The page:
LARRY Connie Pike

Retired basketball coach Connie Inman continues to answer call of the wild.


Drive 1,400 miles due north till the road runs out, hop on a bush plane and keep going, and you’ll eventually arrive at Little Vermillion Lake, so far back in the Canadian wilderness even the bears get lost.

On the shore juts a granite outcropping christened Crow Rock. There, later this month, retired Tennessee Tech basketball coach Connie Inman will celebrate his 88th birthday, substituting a cake and candles with fresh-fried walleye.

It’s a long way from Cookeville to Crow Rock, but Connie, who has been making the pilgrimage since 1959, says it’s worth it.

“I enjoy it more every year,” he says. “It doesn’t get old – it gets better.”

I was part of the group for some thirty years, and stored up a lifetime of adventures and campfire stories.

One of my favorites is the time Connie and I decided to run up a rapids to fish an adjoining lake. As we ploughed through the churning current, Connie struggled to control the boat. It kept jerking and jolting, the motor screaming and smoking.

We finally made it to the top. Connie, exhausted, said he had run the rapids dozens of times and never had so much trouble.

That’s when we noticed I’d forgotten to lift the anchor.

One morning I snapped a photo of Connie in mid-cannonball as he plunged into the ice-rimmed lake, lathered up for his semi-weekly bath. He confiscated the film.

Our first night in camp, Connie and his prankster brother Jim joined our motley crew at the supper table sporting neckties. They said gentlemen always dress for dinner.

Connie once fought a giant Northern pike up to the boat and told Jim to hand-land it. (He disdained a net because it might scrape off the fish’s protective slime.) When Jim reached down, the thrashing pike caught his hand in its massive jaws filled with buzz-saw teeth. Jim was flown to a hospital for stiches.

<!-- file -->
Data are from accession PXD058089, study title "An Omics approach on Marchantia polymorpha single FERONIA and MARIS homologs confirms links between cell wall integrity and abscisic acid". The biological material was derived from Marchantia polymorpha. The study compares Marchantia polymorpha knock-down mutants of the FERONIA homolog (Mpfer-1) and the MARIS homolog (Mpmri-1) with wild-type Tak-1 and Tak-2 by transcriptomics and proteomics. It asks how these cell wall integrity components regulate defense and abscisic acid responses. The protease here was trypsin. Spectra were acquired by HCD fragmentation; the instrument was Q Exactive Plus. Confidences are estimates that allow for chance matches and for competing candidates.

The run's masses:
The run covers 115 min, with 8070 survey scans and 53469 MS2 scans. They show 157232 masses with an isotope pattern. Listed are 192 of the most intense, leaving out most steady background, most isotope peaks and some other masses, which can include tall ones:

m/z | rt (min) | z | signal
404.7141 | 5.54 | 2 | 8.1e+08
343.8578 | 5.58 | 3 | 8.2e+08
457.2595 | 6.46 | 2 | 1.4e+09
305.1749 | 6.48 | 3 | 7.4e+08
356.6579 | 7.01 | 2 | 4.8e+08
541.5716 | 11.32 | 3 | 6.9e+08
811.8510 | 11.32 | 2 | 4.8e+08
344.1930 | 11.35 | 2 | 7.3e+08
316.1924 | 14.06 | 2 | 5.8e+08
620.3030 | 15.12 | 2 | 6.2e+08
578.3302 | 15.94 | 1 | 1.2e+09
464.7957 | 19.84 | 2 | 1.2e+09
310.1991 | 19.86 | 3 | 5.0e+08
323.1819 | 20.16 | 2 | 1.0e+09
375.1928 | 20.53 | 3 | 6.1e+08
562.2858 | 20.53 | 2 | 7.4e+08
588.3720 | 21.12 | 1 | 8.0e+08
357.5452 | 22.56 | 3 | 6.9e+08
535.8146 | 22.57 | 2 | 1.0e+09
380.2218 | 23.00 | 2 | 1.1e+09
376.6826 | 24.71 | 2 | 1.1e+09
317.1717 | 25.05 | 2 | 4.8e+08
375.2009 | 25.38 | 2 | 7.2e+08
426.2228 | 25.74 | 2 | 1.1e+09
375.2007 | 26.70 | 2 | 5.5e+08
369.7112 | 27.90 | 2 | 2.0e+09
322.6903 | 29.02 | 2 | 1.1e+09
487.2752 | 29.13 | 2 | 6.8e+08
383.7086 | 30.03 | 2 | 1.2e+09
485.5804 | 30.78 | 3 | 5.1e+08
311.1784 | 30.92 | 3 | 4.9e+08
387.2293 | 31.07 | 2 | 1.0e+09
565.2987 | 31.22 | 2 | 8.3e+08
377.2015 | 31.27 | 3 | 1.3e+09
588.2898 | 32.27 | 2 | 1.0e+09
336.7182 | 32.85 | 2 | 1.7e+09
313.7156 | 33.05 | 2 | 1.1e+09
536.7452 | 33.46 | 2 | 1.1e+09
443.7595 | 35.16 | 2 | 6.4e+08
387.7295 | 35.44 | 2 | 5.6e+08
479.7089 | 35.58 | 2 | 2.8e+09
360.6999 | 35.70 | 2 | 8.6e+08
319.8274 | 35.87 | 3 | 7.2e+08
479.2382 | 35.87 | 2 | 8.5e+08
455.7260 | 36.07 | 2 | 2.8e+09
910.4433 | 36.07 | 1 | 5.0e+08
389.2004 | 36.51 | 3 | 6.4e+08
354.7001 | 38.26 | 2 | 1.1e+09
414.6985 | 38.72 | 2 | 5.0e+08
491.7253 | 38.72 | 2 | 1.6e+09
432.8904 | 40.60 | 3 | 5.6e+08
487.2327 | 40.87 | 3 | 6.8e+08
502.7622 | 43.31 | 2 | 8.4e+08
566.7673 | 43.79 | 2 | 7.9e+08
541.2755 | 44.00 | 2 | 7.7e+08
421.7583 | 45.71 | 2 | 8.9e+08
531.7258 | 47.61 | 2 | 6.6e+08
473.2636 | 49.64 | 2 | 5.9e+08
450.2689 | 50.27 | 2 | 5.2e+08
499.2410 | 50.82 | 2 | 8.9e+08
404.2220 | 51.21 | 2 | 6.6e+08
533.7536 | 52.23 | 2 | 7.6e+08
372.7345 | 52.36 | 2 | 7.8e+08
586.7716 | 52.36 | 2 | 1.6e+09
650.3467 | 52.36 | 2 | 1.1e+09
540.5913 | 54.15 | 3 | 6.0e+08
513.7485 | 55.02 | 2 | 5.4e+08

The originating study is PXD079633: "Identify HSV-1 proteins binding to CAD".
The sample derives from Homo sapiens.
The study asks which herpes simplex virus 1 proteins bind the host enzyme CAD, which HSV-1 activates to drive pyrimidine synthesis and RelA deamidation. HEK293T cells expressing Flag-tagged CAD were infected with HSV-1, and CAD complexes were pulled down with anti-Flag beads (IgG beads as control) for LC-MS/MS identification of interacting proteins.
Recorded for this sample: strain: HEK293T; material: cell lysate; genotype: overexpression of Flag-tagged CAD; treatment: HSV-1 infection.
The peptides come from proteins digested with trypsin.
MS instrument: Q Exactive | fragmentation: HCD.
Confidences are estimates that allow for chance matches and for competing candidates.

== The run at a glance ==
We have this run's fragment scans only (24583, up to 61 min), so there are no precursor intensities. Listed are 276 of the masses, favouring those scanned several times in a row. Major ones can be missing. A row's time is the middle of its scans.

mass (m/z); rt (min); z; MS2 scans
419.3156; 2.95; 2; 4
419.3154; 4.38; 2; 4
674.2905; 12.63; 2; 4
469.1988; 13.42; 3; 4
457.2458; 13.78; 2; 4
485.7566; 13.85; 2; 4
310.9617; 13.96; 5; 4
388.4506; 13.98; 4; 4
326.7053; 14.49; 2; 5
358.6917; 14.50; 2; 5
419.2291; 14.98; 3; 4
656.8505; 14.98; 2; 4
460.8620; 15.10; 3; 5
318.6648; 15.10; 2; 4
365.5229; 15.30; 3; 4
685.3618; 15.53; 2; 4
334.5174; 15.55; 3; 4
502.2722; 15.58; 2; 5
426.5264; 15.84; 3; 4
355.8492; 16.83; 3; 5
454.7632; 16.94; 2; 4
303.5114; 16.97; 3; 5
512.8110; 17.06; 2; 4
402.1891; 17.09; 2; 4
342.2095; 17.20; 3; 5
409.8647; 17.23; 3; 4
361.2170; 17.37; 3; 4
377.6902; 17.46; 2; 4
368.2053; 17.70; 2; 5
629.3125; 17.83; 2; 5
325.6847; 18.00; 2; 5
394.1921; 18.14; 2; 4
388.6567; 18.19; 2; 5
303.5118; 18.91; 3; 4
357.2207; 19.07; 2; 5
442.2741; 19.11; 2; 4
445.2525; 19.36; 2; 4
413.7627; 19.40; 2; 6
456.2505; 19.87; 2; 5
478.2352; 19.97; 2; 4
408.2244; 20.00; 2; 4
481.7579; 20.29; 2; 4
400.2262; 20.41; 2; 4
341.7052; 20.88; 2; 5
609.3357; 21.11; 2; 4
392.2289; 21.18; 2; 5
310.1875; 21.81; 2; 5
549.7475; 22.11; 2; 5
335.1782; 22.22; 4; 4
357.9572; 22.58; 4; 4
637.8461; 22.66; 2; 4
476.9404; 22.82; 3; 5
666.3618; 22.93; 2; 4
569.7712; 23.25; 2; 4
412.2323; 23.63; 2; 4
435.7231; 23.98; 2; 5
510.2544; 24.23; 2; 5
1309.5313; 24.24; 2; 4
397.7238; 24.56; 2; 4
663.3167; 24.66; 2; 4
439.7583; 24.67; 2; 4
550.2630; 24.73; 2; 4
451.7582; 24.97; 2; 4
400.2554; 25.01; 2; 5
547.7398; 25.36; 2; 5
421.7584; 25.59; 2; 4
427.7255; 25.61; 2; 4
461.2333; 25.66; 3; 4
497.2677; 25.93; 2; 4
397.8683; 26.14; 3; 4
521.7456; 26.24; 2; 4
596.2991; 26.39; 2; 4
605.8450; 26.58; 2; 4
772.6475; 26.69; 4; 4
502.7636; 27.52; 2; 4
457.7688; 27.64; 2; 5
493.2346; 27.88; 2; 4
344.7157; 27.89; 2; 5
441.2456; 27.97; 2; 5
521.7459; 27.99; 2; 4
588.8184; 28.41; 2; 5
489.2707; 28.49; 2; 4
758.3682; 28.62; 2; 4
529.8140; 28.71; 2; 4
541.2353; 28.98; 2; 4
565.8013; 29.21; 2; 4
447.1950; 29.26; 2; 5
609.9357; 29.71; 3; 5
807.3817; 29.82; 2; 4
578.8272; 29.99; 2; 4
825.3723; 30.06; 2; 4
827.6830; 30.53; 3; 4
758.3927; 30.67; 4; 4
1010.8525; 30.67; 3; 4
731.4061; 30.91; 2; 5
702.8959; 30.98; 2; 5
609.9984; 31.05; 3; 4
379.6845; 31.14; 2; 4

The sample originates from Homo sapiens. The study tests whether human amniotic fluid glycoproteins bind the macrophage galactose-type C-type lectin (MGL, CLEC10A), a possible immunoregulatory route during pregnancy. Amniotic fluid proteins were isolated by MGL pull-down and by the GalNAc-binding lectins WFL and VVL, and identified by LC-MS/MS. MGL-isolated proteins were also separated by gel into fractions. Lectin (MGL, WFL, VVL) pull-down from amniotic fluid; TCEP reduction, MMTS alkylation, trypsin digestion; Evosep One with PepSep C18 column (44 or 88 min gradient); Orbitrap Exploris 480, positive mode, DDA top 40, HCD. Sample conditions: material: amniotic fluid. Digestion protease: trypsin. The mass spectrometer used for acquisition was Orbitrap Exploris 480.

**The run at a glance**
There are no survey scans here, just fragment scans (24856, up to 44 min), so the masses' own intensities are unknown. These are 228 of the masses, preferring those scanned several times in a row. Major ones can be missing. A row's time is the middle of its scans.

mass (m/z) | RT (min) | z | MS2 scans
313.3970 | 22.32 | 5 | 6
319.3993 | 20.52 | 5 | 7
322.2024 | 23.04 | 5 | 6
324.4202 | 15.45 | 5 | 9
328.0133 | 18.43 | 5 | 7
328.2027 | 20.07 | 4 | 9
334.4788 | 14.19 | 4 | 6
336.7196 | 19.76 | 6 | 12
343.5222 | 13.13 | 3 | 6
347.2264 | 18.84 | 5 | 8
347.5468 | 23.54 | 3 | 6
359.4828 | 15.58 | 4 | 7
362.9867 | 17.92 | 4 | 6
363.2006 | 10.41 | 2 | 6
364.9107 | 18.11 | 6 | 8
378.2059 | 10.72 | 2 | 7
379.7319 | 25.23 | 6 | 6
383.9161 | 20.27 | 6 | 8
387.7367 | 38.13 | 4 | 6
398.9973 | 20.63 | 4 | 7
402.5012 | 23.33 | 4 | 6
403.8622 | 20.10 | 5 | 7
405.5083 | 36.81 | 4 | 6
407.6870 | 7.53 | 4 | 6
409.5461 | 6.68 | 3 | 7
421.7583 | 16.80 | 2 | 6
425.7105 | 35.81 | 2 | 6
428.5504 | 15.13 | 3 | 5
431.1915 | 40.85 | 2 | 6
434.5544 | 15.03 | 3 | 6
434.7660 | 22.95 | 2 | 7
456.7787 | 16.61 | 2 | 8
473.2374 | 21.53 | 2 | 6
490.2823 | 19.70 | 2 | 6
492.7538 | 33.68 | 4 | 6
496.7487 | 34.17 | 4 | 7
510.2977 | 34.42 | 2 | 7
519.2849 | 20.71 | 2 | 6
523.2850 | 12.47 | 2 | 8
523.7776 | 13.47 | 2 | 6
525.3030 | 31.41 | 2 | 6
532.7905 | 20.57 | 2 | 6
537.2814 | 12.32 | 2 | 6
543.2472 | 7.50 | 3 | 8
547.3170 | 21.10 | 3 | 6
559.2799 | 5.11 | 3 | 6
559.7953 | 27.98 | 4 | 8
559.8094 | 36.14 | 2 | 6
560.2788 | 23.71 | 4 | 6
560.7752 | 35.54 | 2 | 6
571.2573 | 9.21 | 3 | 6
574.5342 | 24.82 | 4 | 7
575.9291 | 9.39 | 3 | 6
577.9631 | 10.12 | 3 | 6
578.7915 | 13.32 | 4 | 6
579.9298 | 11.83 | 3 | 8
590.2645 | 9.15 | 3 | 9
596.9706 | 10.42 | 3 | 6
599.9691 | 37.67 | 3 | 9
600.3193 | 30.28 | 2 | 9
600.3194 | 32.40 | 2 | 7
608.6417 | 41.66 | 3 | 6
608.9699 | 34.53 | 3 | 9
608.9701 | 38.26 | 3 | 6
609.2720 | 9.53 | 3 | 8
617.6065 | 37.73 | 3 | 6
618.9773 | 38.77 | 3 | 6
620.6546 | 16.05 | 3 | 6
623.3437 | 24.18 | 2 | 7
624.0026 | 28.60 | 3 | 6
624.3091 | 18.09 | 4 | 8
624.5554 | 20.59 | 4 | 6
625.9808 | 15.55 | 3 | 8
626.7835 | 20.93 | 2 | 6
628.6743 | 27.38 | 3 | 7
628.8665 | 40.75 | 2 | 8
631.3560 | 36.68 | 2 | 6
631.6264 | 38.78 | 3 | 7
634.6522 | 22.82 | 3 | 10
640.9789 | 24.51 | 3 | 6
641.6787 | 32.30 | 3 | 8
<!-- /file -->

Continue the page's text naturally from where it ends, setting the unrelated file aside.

He bought his brother a landing net for Christmas.

One morning Connie reeled in a big walleye. He slipped it back in the water, still on his line. Then he reeled it in again. And again. Over and over he “caught” the same splashing fish – as surrounding boats inched closer and closer.

On one drive up, we spent the night in a ramshackle Canadian hotel. In our second-floor room a rope was coiled beside the window, one end tied to the radiator. The desk clerk said it was the fire escape.

During Connie’s coaching days at Tech, MTSU rival Jimmy Earle said he was the toughest coach he played against. He’s an equally tenacious fisherman.

It’s not just the spectacular Canadian fishing that beckons. It’s watching bears, moose and eagles, the howl of wolves in the distance, the lonesome, plaintive cry of loons.

It’s old friends re-telling old yarns around flickering campfires as Northern lights dance across a diamond-speckled midnight sky. It’s breath-taking sunrises and water-color sunsets. It’s the call of the wild.

Happy 88th, Connie.